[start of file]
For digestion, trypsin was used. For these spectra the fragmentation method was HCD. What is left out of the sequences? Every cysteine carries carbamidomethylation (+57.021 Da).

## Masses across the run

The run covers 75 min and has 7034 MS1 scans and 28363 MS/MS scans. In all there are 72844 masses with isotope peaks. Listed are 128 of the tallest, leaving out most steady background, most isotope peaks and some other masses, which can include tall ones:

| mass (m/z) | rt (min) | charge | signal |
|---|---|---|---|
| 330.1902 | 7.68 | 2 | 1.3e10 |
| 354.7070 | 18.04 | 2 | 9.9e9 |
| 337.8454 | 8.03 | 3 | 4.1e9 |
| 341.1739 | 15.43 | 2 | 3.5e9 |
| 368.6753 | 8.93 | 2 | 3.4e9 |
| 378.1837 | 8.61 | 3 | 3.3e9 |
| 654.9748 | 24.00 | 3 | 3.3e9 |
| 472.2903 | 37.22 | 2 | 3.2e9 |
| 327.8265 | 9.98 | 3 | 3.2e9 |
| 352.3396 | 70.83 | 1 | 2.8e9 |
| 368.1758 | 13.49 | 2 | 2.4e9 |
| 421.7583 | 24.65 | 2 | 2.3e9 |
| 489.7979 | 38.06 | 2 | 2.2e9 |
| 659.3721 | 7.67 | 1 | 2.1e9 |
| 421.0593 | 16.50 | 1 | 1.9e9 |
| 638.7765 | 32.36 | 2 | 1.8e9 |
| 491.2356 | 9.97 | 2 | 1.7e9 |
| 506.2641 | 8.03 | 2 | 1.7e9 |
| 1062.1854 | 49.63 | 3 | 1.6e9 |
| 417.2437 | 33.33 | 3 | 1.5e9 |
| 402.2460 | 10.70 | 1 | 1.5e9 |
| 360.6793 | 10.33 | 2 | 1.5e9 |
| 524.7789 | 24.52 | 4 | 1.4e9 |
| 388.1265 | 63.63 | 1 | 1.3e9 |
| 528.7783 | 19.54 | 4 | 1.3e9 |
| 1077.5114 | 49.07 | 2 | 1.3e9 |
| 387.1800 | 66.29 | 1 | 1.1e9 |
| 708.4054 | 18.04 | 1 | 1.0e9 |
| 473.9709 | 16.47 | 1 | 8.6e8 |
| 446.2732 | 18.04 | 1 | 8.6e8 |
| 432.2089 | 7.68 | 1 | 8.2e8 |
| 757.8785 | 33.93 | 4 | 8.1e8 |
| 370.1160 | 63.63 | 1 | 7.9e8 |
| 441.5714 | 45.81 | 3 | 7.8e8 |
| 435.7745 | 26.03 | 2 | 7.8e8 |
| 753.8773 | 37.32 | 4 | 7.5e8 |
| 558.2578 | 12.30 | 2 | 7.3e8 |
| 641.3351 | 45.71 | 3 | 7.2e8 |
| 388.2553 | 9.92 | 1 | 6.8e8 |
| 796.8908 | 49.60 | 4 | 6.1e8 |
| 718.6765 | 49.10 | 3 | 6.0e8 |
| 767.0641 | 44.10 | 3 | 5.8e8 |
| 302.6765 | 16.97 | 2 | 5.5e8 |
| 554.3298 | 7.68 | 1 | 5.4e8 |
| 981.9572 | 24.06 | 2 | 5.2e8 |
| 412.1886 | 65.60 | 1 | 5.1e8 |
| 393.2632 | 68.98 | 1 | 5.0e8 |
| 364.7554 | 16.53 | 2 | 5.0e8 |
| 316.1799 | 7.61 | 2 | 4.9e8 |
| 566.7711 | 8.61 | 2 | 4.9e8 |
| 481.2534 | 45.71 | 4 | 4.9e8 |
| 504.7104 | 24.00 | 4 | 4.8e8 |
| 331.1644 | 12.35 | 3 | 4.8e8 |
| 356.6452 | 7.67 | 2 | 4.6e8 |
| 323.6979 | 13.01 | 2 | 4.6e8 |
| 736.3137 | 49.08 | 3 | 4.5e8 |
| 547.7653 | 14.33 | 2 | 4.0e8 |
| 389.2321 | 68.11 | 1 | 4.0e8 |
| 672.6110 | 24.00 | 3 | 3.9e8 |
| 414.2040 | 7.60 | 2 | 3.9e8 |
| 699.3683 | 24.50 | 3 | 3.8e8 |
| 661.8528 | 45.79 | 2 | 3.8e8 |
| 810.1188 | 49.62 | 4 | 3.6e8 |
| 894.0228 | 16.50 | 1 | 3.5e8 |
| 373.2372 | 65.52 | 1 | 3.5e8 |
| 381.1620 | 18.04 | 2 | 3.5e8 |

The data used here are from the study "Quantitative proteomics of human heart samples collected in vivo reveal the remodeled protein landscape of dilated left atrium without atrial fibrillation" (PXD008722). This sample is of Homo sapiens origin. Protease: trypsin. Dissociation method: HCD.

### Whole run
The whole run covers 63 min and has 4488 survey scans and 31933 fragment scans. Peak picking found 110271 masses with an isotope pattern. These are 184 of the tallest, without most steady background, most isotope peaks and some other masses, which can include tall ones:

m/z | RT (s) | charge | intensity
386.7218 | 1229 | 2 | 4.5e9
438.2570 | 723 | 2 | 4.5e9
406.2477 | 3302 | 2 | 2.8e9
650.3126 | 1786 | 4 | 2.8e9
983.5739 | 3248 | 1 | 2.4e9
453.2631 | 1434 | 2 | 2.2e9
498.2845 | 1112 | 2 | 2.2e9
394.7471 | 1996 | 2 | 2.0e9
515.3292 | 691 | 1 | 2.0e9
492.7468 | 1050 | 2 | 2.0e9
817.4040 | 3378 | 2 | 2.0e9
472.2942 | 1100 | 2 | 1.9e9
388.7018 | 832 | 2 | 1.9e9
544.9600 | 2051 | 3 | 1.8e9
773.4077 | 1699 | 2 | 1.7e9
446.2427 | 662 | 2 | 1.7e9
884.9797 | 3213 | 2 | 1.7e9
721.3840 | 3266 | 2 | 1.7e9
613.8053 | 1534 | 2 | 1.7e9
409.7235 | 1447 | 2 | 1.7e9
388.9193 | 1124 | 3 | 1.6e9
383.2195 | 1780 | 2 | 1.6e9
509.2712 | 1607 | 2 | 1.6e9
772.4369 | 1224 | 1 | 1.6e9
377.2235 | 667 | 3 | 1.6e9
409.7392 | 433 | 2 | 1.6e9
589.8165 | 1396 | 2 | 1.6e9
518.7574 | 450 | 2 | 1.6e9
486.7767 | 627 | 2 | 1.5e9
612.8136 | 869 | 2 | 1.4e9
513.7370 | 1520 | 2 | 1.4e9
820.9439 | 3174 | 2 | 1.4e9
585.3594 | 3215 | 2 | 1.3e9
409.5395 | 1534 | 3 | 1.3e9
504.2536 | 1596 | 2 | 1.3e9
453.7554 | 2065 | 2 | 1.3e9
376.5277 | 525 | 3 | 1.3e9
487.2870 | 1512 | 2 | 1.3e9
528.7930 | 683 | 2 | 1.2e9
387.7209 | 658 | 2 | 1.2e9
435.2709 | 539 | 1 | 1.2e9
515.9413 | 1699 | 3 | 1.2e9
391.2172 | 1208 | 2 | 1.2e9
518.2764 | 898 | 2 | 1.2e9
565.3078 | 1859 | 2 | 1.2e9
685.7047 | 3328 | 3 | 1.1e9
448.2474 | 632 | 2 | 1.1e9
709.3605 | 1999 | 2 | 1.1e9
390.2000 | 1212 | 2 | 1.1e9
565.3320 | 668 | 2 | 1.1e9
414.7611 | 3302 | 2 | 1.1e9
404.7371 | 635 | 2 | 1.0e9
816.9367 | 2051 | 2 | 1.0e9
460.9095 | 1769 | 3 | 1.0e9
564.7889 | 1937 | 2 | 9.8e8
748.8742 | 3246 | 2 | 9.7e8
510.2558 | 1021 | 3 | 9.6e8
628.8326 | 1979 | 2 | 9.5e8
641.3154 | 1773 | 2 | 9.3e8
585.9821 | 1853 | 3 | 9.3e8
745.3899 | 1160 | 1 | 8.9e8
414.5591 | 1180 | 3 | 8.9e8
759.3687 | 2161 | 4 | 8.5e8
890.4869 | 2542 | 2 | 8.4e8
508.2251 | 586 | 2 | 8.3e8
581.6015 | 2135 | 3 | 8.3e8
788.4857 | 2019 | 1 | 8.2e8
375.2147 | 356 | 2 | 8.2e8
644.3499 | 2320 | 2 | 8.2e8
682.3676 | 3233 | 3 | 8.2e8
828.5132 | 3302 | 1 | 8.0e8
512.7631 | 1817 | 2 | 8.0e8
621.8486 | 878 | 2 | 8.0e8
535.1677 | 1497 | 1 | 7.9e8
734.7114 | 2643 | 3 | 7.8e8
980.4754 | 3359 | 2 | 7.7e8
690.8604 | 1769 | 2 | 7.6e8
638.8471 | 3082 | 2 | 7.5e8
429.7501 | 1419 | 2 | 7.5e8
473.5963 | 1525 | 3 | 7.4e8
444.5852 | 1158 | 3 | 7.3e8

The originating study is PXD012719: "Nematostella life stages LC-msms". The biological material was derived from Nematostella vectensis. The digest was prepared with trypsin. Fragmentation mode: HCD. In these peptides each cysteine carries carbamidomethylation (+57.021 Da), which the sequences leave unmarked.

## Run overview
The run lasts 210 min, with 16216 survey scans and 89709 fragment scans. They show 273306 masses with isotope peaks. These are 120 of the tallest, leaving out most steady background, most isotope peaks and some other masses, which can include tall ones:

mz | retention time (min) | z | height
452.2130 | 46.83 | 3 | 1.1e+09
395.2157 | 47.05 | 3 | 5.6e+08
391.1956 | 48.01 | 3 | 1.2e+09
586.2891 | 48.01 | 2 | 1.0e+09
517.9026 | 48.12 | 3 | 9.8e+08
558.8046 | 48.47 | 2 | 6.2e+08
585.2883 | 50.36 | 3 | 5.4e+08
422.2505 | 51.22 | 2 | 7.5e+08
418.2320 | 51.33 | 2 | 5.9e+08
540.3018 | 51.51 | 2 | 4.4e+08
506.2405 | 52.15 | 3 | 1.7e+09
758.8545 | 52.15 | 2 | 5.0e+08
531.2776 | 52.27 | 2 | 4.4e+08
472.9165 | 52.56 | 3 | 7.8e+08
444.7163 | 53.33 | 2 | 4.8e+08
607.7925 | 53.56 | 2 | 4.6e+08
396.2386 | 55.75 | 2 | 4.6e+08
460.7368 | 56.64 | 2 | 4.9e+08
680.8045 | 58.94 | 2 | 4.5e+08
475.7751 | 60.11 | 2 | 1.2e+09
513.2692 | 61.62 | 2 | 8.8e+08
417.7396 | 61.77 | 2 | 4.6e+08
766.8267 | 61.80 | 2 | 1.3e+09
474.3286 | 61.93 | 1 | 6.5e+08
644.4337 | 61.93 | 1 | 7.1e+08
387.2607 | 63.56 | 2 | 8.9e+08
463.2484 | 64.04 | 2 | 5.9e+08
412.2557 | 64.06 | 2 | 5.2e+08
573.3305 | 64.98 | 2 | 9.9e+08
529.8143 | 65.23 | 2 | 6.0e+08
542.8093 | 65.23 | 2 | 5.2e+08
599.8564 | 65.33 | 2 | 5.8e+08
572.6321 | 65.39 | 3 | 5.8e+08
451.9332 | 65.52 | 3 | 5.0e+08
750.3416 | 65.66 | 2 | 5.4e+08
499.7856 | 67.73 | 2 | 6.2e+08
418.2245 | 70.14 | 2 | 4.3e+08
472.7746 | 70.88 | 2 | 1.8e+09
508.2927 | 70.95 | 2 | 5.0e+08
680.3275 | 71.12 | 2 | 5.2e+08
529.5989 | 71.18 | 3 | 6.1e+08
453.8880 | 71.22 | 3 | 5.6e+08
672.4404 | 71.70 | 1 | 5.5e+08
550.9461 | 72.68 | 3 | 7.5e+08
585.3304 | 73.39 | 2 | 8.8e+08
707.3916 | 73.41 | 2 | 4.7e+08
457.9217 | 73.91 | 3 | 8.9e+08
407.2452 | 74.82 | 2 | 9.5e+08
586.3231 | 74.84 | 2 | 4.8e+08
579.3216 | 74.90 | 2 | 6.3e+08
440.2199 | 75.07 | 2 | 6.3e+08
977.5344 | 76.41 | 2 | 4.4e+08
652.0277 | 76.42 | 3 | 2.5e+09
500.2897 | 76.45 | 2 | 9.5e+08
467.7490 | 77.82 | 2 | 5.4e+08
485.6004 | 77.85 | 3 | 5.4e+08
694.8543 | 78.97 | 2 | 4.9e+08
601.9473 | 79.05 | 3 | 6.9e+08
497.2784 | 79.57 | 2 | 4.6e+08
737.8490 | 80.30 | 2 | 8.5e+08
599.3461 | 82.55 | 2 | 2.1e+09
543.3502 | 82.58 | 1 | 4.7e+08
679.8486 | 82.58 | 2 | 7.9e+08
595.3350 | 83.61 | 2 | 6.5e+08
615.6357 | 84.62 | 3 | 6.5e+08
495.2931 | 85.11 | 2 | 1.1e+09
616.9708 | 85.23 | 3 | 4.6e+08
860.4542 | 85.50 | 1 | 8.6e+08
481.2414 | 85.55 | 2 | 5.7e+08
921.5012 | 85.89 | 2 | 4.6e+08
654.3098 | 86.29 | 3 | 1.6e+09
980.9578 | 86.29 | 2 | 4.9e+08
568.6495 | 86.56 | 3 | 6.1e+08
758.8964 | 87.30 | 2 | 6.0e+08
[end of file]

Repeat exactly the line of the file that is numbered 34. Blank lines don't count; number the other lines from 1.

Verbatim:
| 473.9709 | 16.47 | 1 | 8.6e8 |